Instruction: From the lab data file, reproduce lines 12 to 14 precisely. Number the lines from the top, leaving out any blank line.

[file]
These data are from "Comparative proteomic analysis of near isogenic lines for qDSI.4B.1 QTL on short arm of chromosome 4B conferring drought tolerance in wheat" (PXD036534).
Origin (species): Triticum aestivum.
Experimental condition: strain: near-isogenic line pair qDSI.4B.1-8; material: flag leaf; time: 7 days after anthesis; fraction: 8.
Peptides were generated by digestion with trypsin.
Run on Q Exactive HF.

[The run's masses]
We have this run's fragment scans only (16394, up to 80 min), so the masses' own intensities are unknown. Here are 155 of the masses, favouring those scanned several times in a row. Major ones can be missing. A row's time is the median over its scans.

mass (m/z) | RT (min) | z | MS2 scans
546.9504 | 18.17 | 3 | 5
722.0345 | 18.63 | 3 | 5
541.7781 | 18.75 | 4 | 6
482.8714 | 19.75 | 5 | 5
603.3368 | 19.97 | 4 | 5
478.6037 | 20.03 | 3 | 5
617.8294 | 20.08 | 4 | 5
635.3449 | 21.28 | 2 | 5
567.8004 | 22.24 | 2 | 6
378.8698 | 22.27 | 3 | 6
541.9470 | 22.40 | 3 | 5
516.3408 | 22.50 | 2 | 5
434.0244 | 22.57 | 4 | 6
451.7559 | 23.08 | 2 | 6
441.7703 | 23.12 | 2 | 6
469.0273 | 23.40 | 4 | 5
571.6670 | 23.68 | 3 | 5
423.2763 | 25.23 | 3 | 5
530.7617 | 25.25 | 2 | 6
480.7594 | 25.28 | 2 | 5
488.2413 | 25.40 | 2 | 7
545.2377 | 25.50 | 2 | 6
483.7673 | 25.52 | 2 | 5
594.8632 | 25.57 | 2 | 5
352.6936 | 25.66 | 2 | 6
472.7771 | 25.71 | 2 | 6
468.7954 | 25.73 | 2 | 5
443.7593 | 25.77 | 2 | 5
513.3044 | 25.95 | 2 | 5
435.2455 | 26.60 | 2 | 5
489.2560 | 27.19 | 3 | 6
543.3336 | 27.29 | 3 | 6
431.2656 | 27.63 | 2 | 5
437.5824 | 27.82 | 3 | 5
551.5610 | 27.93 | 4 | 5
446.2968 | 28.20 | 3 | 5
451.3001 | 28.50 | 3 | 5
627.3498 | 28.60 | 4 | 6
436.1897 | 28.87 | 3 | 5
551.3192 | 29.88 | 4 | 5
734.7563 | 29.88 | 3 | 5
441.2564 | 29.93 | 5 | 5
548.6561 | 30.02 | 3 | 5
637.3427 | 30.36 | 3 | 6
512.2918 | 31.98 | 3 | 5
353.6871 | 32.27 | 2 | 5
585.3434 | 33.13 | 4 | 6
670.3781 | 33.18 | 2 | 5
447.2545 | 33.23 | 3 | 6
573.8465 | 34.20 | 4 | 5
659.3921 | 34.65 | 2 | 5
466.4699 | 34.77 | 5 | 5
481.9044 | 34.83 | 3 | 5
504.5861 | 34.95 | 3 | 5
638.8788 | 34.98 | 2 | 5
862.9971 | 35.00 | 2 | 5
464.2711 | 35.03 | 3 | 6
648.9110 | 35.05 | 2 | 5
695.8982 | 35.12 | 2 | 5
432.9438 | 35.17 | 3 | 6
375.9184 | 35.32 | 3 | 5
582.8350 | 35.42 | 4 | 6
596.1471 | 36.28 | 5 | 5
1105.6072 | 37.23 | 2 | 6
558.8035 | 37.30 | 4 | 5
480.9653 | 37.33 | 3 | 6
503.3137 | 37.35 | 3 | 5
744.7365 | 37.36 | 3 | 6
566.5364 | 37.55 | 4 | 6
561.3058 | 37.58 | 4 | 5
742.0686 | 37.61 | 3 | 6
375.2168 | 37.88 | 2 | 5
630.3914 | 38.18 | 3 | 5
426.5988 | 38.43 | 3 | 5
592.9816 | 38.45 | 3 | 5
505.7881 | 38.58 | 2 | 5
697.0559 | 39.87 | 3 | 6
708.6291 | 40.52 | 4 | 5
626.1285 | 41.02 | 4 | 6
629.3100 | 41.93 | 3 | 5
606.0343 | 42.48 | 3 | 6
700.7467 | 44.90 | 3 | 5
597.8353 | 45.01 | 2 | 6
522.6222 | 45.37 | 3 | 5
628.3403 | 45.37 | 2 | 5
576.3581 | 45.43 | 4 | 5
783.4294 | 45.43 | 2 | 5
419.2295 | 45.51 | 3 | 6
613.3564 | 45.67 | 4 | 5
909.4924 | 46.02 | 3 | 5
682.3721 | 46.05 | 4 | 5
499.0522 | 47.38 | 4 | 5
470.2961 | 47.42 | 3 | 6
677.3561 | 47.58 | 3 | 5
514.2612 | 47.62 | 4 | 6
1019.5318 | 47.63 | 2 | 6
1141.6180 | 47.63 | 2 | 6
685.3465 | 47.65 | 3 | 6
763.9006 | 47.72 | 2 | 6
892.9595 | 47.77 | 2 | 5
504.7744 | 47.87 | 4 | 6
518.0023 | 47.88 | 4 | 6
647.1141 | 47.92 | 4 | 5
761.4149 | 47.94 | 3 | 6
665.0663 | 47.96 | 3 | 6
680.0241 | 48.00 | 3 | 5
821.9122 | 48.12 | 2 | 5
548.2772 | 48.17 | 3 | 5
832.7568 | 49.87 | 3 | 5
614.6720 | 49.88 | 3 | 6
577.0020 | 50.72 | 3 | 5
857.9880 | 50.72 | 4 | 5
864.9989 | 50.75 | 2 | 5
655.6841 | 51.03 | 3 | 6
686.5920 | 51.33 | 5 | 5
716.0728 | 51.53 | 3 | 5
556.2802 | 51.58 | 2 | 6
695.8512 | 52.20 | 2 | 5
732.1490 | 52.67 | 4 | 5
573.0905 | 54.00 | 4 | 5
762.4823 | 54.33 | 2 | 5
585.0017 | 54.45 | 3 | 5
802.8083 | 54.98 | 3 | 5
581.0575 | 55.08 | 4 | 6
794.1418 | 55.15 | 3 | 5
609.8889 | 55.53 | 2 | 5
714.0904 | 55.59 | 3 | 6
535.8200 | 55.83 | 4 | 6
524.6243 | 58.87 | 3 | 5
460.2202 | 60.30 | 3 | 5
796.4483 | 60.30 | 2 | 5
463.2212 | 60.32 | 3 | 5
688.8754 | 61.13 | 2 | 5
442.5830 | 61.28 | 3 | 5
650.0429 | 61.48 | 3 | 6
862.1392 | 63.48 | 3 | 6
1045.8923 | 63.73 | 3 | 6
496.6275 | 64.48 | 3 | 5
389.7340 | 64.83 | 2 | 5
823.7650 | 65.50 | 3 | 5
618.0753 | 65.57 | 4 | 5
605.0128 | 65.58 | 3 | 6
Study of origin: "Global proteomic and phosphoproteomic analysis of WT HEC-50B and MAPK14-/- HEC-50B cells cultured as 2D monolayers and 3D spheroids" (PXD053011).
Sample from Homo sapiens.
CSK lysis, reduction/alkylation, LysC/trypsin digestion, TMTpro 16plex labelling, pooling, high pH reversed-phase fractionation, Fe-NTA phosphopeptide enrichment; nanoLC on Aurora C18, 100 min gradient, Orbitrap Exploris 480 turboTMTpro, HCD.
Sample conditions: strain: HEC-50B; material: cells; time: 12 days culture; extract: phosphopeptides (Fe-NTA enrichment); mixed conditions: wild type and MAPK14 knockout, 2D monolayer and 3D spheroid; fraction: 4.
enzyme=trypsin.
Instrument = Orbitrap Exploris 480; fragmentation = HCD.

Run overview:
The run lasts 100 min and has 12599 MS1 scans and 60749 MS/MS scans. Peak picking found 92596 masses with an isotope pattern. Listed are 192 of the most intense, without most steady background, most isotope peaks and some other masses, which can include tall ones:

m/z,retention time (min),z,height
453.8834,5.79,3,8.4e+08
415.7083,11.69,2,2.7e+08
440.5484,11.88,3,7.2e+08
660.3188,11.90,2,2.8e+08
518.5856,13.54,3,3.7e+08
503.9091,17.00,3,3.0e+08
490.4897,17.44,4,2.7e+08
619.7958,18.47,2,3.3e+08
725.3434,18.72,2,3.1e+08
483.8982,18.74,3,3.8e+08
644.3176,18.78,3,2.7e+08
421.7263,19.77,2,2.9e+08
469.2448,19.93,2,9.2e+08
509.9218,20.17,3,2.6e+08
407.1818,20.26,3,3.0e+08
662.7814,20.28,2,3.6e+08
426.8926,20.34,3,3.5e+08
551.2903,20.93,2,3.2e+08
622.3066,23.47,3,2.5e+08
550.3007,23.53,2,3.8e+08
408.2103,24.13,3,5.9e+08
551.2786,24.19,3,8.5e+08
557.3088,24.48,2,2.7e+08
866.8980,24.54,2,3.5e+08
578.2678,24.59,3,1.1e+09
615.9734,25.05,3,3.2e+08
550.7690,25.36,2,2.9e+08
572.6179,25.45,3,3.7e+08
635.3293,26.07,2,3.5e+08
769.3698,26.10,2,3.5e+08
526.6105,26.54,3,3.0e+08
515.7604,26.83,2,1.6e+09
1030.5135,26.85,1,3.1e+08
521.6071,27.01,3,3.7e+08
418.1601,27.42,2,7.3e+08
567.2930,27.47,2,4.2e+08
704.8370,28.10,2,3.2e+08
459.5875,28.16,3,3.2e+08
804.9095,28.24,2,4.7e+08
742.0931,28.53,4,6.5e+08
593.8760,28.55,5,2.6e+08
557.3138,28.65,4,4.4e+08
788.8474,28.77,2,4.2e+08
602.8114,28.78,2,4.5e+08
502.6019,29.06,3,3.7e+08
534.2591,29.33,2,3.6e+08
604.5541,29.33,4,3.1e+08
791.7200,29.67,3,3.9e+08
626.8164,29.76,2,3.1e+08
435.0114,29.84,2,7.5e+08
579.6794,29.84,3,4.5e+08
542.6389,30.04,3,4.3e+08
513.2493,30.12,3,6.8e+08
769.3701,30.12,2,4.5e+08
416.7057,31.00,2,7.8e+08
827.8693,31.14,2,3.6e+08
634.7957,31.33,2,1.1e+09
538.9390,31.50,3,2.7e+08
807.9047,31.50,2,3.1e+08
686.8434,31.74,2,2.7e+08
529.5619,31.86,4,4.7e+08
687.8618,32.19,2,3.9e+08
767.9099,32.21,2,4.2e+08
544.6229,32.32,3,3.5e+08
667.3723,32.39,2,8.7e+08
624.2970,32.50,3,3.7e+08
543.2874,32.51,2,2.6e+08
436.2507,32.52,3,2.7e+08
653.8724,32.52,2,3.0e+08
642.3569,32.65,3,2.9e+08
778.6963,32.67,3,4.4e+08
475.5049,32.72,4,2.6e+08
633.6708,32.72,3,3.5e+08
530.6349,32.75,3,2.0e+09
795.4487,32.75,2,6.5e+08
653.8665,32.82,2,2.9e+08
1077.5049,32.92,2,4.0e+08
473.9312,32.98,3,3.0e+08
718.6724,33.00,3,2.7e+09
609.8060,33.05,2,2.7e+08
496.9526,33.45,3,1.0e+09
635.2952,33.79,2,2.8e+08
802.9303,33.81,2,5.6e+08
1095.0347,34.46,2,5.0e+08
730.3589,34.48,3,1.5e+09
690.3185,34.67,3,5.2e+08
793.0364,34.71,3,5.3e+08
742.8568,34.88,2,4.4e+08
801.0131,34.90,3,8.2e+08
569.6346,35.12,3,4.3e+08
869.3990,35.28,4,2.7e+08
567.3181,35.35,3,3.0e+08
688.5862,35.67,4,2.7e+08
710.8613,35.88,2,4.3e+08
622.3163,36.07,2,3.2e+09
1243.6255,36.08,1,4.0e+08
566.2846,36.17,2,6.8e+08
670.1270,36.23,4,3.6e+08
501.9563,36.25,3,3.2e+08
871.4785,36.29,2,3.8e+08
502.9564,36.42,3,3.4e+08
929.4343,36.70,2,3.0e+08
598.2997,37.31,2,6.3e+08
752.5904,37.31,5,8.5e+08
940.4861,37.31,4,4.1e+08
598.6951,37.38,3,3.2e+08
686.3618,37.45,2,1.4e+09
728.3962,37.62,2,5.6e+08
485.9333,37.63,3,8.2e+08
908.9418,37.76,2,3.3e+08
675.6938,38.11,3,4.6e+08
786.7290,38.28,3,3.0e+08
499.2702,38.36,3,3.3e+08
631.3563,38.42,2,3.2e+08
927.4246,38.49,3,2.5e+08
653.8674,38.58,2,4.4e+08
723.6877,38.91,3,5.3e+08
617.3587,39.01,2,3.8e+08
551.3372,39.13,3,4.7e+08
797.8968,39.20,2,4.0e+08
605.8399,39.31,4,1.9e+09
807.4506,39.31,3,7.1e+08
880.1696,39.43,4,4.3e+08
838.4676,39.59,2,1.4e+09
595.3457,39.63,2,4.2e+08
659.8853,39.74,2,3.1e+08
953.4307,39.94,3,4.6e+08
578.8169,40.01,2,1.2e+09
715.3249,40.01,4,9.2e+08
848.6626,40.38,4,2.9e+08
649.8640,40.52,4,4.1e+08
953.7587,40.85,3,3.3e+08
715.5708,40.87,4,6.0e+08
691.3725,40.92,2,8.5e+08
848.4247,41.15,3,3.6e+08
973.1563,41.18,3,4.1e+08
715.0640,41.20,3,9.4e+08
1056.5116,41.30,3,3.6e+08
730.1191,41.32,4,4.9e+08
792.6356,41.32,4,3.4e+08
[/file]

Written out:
482.8714 | 19.75 | 5 | 5
603.3368 | 19.97 | 4 | 5
478.6037 | 20.03 | 3 | 5